If an individual has injured the tendons and ligaments in the thumb, it might be sprained or strained and requires splinting in order to minimize the pain, protect the thumb and immobilize the joints while it heals.
Today, you can easily purchase splints and supports in drug stores and pharmacies. You can even create your own by simply using sturdy objects such as a tongue depressor and medical tape to secure the affected thumb and hand for added support. Creating a thumb splint for a strained finger is fairly straightforward and can be easily achieved in a few steps. You can learn this if you will register for first aid training today.
Steps in splinting a strained thumb
- First, you have to decide if you are going to use a splint or create one. When buying one, you have to select a thumb splint that is built with padding as well as providing support for the thumb and surrounding hand. If you want to create your own, you can use a tongue depressor. Just make sure that it is clean and does not have any splinters or cracks that can cause further harm on the affected thumb.
- Jewelry must be removed from the affected hand to protect against the swelling. If you will place a splint over a ring on the affected finger, it will only cause discomfort and pain.
- The affected hand must be placed on a table with the thumb on the top of the hand. Try to keep the thumb in a straight position.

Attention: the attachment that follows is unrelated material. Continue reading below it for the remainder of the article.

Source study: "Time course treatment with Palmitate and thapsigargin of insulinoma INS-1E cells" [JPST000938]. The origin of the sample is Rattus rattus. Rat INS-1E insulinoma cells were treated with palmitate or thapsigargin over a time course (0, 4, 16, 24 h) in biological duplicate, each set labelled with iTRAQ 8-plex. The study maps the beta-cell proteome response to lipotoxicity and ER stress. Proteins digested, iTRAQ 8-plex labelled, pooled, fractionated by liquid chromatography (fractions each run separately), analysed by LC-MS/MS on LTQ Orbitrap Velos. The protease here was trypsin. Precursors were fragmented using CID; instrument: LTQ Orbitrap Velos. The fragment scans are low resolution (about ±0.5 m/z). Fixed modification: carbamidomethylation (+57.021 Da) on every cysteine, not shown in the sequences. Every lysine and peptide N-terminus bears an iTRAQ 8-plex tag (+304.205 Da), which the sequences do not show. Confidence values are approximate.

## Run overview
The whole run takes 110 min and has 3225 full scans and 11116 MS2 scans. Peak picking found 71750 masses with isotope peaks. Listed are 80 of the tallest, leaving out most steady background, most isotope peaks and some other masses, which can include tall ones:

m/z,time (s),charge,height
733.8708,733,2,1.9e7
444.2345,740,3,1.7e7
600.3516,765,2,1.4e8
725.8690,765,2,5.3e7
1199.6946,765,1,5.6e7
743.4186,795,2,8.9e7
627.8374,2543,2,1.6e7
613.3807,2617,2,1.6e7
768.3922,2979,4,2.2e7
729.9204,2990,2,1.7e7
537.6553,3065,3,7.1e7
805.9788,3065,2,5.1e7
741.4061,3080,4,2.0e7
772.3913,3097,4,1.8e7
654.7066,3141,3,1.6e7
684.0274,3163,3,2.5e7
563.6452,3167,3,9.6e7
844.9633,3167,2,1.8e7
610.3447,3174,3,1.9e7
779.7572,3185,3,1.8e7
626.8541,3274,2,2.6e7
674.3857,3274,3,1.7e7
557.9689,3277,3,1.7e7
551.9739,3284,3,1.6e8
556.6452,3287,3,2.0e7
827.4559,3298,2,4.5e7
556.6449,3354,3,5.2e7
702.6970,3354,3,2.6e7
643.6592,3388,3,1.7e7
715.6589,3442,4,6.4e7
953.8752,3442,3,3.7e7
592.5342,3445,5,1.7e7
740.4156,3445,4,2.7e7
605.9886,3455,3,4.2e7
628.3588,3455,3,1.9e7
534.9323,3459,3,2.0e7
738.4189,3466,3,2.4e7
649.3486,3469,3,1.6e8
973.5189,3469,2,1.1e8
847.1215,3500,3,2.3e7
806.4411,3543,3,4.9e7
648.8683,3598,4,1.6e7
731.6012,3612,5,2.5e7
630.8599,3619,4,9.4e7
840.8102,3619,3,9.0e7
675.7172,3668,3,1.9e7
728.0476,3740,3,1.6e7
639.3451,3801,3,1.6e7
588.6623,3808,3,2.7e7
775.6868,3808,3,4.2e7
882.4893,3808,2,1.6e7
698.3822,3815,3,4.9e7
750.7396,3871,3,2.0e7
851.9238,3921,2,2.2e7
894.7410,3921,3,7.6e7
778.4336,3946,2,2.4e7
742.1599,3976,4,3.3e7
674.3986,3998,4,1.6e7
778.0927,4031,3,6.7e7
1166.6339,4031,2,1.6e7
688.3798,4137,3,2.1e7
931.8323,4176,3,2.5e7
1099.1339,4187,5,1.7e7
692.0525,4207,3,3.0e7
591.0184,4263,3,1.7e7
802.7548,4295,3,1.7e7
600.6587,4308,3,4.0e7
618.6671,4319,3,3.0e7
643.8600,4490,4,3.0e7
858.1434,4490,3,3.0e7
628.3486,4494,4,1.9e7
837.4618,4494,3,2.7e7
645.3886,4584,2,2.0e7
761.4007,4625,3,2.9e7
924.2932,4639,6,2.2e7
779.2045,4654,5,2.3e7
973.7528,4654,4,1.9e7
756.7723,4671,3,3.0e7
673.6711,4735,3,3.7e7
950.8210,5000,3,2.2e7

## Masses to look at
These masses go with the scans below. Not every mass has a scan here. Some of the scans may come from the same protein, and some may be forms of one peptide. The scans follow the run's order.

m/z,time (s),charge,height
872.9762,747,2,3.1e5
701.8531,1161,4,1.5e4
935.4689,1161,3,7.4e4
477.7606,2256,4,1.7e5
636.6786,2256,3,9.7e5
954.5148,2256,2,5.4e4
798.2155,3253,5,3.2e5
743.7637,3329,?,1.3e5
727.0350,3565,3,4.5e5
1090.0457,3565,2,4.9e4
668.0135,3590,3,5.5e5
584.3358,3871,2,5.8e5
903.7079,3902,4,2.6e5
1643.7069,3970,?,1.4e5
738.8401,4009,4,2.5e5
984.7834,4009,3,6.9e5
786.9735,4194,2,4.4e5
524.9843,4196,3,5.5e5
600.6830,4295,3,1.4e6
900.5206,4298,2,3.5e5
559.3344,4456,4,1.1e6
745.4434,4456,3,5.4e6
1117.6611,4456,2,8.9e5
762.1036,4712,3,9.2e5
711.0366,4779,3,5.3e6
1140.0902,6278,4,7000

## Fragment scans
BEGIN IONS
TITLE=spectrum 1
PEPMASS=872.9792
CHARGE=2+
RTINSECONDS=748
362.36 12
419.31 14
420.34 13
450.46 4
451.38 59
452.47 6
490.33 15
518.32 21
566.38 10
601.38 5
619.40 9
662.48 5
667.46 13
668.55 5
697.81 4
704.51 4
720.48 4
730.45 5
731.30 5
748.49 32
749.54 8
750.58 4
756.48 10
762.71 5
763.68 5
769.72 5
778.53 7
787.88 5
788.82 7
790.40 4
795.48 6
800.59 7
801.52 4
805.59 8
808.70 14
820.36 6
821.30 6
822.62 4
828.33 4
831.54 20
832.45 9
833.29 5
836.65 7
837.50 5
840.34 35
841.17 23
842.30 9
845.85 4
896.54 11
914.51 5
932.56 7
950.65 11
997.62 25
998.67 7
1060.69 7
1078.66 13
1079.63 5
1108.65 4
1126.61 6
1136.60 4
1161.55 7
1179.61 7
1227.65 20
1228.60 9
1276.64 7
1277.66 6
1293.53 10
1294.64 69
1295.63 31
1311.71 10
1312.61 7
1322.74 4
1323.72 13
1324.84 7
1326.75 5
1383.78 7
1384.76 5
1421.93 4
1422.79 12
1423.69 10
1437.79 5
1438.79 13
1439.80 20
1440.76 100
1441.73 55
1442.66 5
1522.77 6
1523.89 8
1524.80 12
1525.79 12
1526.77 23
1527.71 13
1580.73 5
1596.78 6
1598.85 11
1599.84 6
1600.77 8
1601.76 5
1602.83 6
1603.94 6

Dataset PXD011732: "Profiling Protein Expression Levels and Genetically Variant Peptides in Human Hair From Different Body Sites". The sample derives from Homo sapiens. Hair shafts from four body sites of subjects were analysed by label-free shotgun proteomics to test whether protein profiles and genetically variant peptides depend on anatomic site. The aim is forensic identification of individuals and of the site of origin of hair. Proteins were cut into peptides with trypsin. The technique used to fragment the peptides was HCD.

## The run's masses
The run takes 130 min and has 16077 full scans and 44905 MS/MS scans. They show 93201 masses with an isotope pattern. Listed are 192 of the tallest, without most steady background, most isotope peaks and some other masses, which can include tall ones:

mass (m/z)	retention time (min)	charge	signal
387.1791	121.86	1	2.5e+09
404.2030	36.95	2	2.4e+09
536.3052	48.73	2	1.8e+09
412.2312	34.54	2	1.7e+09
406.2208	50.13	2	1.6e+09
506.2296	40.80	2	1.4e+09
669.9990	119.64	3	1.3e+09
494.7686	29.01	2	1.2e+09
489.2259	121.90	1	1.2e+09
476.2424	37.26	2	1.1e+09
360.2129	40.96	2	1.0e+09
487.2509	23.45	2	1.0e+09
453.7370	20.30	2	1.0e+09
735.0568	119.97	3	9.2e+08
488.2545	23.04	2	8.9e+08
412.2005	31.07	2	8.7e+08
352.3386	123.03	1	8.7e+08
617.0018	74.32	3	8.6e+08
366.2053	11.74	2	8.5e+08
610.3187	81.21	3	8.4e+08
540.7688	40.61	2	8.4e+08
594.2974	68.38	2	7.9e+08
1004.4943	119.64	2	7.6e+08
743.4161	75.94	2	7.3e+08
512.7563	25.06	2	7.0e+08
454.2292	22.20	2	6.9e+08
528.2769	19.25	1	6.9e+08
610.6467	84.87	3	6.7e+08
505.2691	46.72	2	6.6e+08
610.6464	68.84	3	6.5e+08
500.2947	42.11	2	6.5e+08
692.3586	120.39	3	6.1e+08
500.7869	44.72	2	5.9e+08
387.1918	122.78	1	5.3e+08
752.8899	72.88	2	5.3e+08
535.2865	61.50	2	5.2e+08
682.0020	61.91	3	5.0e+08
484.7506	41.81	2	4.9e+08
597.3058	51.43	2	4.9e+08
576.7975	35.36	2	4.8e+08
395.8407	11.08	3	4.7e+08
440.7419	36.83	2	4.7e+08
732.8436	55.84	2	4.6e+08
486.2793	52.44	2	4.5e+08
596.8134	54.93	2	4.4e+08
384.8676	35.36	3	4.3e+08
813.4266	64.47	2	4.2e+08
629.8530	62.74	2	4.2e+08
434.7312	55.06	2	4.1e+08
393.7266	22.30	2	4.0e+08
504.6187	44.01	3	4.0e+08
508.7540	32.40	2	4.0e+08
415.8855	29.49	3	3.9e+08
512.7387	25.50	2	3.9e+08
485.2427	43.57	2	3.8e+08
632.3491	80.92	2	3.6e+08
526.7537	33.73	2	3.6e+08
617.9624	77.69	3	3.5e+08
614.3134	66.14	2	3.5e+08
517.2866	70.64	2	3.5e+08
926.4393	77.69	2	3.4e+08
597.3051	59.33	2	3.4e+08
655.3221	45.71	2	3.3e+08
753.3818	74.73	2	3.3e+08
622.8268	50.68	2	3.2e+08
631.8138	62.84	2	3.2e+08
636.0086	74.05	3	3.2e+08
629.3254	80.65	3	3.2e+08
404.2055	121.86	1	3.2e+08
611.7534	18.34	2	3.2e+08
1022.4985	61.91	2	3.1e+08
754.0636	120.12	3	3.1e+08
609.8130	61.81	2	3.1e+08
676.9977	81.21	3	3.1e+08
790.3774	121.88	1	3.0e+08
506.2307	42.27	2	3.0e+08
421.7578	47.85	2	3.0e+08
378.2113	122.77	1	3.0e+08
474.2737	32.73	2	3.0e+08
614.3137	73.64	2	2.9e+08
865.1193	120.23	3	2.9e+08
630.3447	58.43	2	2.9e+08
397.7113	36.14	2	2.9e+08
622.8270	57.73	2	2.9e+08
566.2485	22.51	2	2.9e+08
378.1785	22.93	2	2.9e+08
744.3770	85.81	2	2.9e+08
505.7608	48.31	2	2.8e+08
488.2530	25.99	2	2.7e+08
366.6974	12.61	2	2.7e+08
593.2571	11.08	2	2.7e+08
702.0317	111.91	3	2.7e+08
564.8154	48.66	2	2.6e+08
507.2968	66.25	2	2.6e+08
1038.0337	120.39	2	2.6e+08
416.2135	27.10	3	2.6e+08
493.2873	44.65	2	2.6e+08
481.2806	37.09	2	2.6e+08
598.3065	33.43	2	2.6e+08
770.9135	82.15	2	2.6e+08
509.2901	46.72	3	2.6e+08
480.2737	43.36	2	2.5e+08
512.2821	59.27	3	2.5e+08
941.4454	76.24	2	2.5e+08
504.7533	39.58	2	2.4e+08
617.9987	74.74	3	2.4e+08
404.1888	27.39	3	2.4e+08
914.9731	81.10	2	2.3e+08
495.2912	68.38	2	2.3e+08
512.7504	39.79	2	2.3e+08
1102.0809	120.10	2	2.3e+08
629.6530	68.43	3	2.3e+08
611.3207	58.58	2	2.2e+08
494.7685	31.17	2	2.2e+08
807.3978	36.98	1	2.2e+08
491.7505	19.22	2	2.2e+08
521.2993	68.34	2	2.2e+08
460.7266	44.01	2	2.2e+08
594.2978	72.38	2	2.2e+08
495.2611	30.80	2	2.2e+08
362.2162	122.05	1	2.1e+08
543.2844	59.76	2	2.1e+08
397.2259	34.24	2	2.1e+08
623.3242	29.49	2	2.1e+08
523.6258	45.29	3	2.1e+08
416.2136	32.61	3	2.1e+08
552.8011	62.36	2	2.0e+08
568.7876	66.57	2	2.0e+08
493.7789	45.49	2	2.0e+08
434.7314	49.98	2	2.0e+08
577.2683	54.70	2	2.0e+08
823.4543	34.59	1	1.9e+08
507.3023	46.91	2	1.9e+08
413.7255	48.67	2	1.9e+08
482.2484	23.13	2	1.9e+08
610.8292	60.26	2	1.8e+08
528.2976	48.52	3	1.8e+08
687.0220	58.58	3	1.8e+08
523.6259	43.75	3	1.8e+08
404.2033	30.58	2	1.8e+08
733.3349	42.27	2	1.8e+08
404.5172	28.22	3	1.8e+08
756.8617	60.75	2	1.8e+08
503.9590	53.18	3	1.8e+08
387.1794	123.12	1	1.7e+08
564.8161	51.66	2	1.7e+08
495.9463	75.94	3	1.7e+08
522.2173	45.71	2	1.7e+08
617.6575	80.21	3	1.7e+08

- Position the tongue depressor against the palm side of the thumb. Make sure that it is long enough to cover from the tip of the thumb up to the wrist just below the lower thumb joint to immobilize the thumb. When a prepared splint is used that has padding, you have to place the padding against the skin of the thumb on the palm side.
- Wrap an adhesive or medical tape around the tip to secure the splint and then another piece around the first joint and the tongue depressor. Take note that this will help secure the splint to the hand. Lastly, apply a third piece of tape around the base of the thumb by the wrist to ensure that the end is secure. The individual should not be able to bend the thumb at all.
- Always secure the splint using a gauze bandage on a roll. You can use a 2-inch wide bandage and secure over the thumb, splint and also the wrist a number of times until the thumb is completely enclosed and protected from top to bottom.
When a readymade splint is used, you have to follow the directions on the packaging. You can place a sling on the arm to remind the individual not to use the affected finger and to rest the hand.